Natural Indexing Language
One of the greatest hurdles in discussing natural indexing language is that it is not easy to identify or know as to what exactly constitutes a natural indexing language. We do not generally come across lists of natural indexing languages. Obviously, a natural indexing language is the language of the documents that are indexed or catalogued for a library. Hence, it could be static as long as the document collection remains static. As soon as a new batch of documents is added to the library, the terms of the indexing language are changed to accommodate the new terms contained in the new set of documents. Each system will have a different indexing language even if the documents cover the same subject area. Also, since the indexing language is derived from the documents, added to the library or input into the system of different records, even if they represent the same documents, they generate a different indexing language. These variations affect the consistency associated with the library catalogue and so, present many problems. Most of the natural indexing languages are based upon the language of title, abstract and other text of documents.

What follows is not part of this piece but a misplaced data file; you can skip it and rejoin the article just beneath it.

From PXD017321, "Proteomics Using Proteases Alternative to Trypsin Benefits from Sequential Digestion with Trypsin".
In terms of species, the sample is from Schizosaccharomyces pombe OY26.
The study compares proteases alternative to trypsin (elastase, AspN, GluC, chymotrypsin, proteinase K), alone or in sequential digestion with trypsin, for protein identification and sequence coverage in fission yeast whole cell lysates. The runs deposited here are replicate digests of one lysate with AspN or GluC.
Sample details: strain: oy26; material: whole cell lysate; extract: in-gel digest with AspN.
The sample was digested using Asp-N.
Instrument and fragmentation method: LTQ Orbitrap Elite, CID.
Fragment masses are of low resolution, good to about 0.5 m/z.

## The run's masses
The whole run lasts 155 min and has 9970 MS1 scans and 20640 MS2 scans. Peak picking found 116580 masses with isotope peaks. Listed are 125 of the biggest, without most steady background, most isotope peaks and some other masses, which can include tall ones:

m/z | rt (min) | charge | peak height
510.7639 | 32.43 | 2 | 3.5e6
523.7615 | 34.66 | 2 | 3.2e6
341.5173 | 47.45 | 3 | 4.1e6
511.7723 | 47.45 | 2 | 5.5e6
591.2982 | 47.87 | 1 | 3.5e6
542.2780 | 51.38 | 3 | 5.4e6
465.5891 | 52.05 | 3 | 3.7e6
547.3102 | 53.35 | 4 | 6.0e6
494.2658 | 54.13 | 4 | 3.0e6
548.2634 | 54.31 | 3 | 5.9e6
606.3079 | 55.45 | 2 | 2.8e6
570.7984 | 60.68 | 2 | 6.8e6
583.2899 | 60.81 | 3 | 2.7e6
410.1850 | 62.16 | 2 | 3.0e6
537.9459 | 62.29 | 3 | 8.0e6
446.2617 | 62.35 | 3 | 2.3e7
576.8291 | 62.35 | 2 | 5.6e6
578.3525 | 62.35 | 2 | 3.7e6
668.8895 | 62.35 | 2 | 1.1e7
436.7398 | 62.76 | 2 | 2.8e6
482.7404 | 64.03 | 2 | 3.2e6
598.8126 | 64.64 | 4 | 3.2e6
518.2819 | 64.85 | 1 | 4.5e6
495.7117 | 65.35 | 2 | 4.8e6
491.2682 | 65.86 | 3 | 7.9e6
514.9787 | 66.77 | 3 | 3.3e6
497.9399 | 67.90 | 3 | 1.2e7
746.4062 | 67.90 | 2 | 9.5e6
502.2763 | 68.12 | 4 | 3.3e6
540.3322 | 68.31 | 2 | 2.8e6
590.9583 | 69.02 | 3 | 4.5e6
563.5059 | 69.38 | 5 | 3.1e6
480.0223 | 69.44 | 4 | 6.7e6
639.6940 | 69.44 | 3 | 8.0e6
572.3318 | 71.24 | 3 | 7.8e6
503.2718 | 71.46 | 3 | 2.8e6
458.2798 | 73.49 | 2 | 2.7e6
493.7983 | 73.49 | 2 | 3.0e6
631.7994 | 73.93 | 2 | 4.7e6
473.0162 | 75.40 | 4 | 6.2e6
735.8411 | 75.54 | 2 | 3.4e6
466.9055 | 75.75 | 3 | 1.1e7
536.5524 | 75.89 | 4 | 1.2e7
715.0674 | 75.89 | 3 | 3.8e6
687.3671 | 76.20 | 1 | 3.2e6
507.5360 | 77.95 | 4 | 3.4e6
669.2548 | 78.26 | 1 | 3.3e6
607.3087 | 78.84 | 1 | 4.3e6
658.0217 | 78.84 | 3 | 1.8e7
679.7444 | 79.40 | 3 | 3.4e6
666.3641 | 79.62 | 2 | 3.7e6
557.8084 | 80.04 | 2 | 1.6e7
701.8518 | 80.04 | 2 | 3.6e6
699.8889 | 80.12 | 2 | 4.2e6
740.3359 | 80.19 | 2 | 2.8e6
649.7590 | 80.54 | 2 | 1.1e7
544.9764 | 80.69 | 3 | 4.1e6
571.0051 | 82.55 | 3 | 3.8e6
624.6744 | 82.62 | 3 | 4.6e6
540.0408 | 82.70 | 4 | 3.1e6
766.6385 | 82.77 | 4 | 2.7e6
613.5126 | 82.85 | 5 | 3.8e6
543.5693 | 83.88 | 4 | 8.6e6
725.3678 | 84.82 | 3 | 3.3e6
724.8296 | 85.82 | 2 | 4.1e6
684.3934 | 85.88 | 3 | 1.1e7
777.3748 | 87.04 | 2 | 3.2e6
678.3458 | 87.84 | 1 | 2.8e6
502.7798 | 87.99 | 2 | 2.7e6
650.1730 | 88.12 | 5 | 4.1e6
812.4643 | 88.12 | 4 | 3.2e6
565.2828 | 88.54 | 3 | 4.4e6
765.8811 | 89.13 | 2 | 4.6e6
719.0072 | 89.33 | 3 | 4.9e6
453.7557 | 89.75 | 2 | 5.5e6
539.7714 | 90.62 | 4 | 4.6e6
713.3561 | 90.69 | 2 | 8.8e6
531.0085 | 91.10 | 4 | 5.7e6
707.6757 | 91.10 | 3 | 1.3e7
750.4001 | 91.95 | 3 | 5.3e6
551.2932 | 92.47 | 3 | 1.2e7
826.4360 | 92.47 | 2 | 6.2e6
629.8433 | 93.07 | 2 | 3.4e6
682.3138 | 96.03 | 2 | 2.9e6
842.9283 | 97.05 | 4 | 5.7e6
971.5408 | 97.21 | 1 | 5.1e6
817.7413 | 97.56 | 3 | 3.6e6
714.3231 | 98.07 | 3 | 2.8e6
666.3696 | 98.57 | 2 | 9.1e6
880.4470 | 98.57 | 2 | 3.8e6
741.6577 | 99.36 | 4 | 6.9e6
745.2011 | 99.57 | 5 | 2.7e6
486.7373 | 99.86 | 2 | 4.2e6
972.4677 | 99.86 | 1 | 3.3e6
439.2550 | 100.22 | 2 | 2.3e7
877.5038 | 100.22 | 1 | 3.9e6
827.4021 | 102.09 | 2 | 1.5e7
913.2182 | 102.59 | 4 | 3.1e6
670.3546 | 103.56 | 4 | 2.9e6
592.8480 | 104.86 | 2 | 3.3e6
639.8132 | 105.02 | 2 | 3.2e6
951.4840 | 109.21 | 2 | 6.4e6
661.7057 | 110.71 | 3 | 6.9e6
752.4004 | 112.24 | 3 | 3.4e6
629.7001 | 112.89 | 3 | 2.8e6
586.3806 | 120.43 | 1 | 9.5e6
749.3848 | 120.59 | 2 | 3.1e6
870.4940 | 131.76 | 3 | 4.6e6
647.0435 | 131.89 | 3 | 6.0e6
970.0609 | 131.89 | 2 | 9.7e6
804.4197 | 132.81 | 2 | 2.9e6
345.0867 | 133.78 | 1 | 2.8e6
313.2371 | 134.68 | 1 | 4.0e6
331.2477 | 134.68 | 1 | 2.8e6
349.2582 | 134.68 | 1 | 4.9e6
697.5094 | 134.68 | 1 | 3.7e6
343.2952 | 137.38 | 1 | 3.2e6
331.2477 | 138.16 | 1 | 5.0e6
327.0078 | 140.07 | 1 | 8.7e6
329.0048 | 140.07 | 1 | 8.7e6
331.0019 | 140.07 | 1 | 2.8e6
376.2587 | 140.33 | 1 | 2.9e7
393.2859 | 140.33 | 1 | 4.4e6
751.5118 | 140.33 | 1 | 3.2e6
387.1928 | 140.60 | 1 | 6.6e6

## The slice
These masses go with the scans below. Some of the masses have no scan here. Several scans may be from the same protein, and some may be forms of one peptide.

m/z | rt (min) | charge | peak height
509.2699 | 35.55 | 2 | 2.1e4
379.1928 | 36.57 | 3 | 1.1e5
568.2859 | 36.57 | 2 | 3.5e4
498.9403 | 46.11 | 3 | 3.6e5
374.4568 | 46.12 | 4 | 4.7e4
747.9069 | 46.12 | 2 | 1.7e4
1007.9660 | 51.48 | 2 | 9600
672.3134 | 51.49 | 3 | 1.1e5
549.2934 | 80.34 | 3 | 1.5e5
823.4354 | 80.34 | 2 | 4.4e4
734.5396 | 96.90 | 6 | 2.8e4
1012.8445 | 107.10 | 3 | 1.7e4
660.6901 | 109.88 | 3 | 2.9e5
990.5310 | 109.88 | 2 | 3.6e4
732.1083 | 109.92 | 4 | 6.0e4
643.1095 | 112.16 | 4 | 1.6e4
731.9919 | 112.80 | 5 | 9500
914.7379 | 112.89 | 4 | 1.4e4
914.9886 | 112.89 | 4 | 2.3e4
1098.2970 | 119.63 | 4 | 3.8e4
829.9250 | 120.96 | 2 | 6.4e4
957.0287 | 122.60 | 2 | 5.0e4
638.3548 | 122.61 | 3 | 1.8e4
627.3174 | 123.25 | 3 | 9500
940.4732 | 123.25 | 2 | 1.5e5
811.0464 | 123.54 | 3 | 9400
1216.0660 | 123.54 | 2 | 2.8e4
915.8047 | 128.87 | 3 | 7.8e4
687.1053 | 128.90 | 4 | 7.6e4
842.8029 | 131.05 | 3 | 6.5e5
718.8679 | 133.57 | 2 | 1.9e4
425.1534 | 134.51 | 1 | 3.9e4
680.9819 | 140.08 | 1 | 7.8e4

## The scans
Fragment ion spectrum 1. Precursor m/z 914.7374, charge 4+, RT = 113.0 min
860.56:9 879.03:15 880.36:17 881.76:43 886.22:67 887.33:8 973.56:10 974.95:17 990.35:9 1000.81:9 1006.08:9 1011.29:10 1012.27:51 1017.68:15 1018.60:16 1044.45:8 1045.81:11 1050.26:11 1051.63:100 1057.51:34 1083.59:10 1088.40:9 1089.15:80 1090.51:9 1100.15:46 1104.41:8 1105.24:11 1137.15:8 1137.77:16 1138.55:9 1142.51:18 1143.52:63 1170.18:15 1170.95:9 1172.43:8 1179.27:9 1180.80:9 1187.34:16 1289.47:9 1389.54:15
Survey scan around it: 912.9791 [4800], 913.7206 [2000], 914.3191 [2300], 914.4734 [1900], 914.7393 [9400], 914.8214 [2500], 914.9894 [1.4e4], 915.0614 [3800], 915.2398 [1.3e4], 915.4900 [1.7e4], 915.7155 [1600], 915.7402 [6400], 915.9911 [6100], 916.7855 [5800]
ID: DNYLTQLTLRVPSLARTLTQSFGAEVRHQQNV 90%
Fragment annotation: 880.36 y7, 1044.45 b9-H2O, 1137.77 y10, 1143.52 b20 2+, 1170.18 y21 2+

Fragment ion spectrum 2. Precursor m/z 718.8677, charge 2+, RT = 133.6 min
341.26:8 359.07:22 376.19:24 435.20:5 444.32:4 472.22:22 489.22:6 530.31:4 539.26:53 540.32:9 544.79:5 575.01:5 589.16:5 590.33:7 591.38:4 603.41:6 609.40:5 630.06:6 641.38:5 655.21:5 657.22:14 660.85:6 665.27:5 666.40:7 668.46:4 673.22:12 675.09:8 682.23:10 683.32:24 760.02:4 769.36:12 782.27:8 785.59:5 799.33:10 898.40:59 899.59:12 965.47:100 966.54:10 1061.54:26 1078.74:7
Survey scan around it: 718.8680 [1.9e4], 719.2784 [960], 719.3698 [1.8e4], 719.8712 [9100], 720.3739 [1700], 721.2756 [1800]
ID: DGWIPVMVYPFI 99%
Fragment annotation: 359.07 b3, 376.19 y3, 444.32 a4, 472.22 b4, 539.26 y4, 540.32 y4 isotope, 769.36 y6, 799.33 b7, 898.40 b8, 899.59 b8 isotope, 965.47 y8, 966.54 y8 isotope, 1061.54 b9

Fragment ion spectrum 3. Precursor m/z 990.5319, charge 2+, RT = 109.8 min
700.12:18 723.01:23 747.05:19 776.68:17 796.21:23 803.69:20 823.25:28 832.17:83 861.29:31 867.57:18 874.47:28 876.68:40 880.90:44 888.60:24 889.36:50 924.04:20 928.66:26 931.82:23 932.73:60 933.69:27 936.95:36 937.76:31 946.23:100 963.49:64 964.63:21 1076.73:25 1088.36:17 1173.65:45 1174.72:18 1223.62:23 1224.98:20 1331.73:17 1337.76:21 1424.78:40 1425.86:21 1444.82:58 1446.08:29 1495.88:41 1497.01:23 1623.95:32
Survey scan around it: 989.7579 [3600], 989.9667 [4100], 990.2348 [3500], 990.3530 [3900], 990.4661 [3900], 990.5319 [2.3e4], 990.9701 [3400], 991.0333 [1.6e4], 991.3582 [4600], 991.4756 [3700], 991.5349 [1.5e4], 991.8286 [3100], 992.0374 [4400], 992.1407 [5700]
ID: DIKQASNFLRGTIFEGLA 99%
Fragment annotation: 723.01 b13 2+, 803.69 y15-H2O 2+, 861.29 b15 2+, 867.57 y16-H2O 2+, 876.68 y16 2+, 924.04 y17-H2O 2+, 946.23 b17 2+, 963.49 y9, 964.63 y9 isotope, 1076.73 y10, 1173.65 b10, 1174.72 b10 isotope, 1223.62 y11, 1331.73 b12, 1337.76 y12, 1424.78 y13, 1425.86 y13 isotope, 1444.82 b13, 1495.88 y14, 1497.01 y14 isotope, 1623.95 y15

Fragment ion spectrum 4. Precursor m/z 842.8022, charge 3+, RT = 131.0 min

There is a debate going on as to the effective use of natural languages for indexing and subject cataloguing purposes. One school of thought believes that full exploitation of the opportunities offered by computer systems could only be done taking recourse to natural indexing language, whereas the other school holds the view that controlled indexing language is the only proper way to index documents. However, it may be mentioned that controlled indexing language is extremely time consuming, costly and uneconomic. One of the applications of natural language indexing is the production of indexes based on words in titles of documents such as, Key Word In Context (KWIC) indexes.